Turkey's Leader And Supporters Give Trump Benefit Of The Doubt — For Now
Donald Trump's election win has focused attention on his business interests around the world and how they might affect his foreign policy. One such place is Turkey, an important NATO ally neighboring the hot spots of Syria, Iraq and Iran. By far the most prominent reminders of the U.S. president-elect in Turkey are Istanbul's own Trump Towers.
They rise above the Bosporus Strait on the city's European side, twin glass and steel edifices bearing the familiar Trump brand. In this case, it's Trump in name only – the Turkish owners paid for the right to use the name Trump Towers for buildings containing offices above a shopping mall.
The mall is a familiar mix of international brands that might be found in any number of countries. Outside the Burger King stand in the food court, students fresh from their English-language studies at a nearby university attack piles of french fries and consider America and its incoming president.
Fatih Balci, 23, says he's learning English because he wants to travel.
"Yeah, I would like to go to United States," he says.
But he reverts to Turkish to explain why he's looking forward to a Trump administration. "I believe it might be a new beginning for Turkey-American relationships. Probably they're gonna send back Fetullah Gulen," he says, referring to the U.S.-based cleric Turkey accuses of being behind a failed coup attempt in July.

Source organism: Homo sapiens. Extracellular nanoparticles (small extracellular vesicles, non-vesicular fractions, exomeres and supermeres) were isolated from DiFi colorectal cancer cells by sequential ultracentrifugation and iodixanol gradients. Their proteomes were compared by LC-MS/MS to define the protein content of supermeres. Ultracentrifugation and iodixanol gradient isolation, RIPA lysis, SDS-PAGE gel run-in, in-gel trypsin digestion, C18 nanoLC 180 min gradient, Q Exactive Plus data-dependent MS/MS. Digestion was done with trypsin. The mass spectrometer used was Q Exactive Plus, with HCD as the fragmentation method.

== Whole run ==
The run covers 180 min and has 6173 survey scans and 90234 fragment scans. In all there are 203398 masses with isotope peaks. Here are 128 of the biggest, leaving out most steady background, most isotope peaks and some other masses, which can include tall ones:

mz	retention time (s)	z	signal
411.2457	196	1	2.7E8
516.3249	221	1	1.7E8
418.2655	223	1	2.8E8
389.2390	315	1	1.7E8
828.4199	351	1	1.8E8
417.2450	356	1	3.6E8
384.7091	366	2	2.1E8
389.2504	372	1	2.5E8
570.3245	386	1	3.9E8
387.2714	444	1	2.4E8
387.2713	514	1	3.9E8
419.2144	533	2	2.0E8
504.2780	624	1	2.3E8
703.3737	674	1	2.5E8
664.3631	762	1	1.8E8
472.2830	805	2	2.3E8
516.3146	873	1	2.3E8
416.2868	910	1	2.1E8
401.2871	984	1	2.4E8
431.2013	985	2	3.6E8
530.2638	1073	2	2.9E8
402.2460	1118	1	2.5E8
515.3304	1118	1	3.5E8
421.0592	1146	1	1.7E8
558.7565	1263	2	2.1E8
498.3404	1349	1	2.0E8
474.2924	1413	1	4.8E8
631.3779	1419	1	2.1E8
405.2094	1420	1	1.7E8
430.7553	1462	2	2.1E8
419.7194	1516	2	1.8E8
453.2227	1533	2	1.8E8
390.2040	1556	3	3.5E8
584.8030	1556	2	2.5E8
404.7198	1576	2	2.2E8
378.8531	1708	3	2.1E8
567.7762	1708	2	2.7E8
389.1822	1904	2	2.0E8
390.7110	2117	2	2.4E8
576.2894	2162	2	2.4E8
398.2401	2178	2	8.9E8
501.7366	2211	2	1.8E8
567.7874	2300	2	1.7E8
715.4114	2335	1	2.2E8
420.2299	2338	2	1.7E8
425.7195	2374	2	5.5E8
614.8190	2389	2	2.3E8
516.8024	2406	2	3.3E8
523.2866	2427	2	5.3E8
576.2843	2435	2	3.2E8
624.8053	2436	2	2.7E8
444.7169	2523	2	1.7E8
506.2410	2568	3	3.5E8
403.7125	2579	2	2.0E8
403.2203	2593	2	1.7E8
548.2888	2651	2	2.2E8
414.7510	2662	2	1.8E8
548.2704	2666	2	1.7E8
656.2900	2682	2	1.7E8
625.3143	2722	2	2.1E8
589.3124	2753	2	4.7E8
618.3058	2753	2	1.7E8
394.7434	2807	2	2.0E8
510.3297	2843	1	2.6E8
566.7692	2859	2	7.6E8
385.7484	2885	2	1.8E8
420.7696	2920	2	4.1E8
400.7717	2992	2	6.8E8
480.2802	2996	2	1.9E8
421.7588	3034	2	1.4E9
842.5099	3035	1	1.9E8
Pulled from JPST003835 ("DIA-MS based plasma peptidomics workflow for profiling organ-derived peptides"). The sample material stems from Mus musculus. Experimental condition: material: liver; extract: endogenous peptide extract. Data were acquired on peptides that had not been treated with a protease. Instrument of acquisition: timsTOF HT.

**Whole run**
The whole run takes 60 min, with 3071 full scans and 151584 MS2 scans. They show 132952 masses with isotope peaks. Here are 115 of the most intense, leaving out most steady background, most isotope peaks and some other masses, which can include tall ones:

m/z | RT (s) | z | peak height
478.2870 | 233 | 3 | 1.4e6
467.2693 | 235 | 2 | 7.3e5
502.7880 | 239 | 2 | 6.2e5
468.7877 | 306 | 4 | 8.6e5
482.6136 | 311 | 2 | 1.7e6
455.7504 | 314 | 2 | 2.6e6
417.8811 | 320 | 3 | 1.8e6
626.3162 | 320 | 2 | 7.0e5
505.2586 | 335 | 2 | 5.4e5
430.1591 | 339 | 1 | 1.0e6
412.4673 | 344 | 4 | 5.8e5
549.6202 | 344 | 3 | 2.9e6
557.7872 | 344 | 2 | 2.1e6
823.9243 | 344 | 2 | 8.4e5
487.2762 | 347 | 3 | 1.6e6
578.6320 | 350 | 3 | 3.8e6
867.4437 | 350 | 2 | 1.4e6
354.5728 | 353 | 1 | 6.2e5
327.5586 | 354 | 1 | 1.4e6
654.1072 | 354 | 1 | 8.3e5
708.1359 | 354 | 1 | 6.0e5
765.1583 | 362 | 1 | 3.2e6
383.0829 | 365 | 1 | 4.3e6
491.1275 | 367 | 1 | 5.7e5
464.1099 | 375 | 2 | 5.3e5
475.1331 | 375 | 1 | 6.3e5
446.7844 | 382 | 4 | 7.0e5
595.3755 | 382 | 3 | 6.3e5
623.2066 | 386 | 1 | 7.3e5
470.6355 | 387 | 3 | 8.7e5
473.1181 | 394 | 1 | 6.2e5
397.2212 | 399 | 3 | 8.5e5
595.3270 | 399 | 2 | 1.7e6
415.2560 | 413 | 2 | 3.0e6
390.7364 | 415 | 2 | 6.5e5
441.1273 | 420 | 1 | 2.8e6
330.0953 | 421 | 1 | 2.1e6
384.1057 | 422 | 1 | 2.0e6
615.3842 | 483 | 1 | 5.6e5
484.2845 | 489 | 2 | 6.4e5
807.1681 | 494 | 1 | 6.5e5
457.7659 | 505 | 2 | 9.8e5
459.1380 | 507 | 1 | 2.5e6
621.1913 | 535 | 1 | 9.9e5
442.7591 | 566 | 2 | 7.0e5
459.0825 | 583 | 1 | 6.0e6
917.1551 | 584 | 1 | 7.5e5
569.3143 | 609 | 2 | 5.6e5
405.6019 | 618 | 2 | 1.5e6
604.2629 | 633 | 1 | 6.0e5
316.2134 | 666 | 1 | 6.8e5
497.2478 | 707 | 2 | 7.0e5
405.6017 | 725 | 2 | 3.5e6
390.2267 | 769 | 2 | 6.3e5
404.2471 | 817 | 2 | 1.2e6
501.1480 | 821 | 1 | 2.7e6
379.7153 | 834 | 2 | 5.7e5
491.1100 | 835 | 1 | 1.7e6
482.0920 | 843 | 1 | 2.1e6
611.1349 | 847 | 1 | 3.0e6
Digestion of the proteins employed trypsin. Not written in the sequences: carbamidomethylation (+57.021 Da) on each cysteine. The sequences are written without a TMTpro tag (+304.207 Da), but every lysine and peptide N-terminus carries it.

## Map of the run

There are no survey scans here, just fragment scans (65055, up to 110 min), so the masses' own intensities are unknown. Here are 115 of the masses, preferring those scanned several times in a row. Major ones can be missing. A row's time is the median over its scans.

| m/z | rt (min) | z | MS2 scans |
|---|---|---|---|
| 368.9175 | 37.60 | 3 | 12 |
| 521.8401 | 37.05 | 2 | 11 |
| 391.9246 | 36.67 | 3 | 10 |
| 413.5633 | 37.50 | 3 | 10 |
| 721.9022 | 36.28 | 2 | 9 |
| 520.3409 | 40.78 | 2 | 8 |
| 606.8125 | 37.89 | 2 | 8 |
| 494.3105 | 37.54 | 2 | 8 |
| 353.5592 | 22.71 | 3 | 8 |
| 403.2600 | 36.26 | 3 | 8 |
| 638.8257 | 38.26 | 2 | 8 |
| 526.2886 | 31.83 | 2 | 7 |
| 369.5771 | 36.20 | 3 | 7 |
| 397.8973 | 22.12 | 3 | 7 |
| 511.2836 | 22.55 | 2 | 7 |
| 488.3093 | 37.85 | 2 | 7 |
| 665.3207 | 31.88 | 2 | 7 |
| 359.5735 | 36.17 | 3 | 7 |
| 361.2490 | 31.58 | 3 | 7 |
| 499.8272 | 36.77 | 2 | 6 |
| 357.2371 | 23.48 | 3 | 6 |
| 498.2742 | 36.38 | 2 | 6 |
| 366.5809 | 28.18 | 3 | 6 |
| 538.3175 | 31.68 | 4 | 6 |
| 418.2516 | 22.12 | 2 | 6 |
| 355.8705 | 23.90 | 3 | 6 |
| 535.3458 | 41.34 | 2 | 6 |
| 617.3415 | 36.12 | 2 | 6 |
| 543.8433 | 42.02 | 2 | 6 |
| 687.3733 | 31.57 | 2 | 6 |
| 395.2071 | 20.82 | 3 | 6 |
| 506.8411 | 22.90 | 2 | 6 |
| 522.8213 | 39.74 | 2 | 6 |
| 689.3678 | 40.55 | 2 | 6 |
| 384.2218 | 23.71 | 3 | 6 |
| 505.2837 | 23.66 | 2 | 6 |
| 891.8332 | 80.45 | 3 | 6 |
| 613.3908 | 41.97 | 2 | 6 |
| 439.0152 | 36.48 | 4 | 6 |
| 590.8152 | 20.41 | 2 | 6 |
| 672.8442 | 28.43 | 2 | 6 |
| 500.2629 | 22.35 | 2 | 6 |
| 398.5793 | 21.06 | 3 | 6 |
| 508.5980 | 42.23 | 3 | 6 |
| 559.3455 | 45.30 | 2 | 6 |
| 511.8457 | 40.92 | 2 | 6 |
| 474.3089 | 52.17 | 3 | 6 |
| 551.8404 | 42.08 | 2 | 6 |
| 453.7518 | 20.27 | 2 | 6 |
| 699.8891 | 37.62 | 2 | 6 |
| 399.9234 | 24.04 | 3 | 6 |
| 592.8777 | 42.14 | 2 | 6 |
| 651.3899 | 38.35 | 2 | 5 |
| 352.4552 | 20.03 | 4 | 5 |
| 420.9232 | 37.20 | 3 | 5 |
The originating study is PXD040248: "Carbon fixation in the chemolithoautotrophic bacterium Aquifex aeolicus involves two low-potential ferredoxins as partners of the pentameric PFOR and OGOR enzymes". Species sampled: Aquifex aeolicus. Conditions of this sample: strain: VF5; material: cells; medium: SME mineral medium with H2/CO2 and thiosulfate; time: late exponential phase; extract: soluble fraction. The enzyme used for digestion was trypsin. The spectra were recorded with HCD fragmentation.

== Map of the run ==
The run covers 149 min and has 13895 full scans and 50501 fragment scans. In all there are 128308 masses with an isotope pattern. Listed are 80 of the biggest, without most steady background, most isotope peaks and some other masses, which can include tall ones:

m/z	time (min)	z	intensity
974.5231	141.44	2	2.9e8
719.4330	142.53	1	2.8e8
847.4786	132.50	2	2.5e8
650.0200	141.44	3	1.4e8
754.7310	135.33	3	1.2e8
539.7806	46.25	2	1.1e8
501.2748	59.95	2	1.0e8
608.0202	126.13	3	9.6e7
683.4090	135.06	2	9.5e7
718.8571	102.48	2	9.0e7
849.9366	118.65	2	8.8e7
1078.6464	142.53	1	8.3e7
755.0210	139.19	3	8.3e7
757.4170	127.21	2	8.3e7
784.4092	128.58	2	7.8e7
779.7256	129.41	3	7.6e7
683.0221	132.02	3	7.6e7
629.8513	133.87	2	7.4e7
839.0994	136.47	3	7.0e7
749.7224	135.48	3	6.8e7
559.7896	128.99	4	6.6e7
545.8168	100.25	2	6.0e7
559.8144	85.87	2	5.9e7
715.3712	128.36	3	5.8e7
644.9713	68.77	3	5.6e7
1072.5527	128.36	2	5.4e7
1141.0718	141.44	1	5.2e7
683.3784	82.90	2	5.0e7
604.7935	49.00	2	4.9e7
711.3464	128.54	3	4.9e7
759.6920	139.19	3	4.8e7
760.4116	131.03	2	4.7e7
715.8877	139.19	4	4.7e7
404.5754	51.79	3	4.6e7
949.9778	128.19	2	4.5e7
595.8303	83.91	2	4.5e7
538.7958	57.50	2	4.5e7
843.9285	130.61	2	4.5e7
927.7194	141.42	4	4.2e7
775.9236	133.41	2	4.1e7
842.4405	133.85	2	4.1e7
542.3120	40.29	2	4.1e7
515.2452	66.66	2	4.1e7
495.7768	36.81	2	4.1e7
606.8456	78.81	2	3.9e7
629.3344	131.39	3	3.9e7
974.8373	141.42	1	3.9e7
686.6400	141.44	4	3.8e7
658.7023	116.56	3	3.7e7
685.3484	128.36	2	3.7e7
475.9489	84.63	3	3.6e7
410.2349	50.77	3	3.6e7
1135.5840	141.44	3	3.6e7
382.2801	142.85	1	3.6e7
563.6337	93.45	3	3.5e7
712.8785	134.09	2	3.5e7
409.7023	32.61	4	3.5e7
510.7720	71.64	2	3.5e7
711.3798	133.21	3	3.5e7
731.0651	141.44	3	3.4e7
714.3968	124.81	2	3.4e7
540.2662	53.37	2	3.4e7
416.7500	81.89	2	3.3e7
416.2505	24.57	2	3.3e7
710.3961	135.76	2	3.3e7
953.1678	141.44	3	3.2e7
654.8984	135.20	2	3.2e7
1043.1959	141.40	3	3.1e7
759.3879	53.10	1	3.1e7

Seeing Gulen back in Turkey to face treason charges — which Gulen denies — is at the top of Turkey's wish list for the next U.S. administration. Turks are hopeful that retired Lt. General Mike Flynn will support Turkey's views in his new role as Trump's national security adviser.
On Nov. 8, The Hill published an op-ed by Flynn saying the U.S. "should not provide [Gulen] safe haven." Questions have been raised about whether Flynn's consulting firm was hired to lobby Washington on Turkey's behalf.
But what about Trump's controversial campaign pledge to halt Muslim immigration? Balci isn't worried – he calls it political rhetoric calculated to appeal to Islamophobia among some Westerners.
Late last year, things looked different. Trump's comments on Muslims seemed likely to trigger a Turkish backlash. President Recep Tayyip Erdogan said he'd been wrong to attend the opening of the Trump Towers in 2012, and warned that Trump's comments were a sign that Islamophobia was spreading to America.
Erdogan said Trump had "no tolerance for Muslims in America," and called for his name to be removed from the Istanbul towers.
For whatever reason, the name was not removed. And now Turkey's leaders are sounding positive about Trump's win. Author and columnist Mustafa Akyol says they suddenly seemed to forget the anti-Muslim rhetoric and began focusing on another aspect of Donald Trump – his stated reluctance to pressure other leaders about things like their human rights record.
"So it's a kind of live-and-let-live world – nobody should criticize us, we do what we do in Turkey," says Akyol. "I see the sympathy in Turkey for Donald Trump as naivete. A country like Turkey should have reservations about a presidency by Donald Trump, which might cause big problems for Muslims in the United States."
Akyol says Trump could also cause Turkey problems next door, in Syria, if he follows through on his desire to cooperate with Russia and the Syrian regime on fighting Islamic State, as opposed to pressing for President Bashar Assad to step down, as Turkey has demanded.
But for now, young Turks will continue to hang out at the Trump Towers mall and talk about their plans for coming to America.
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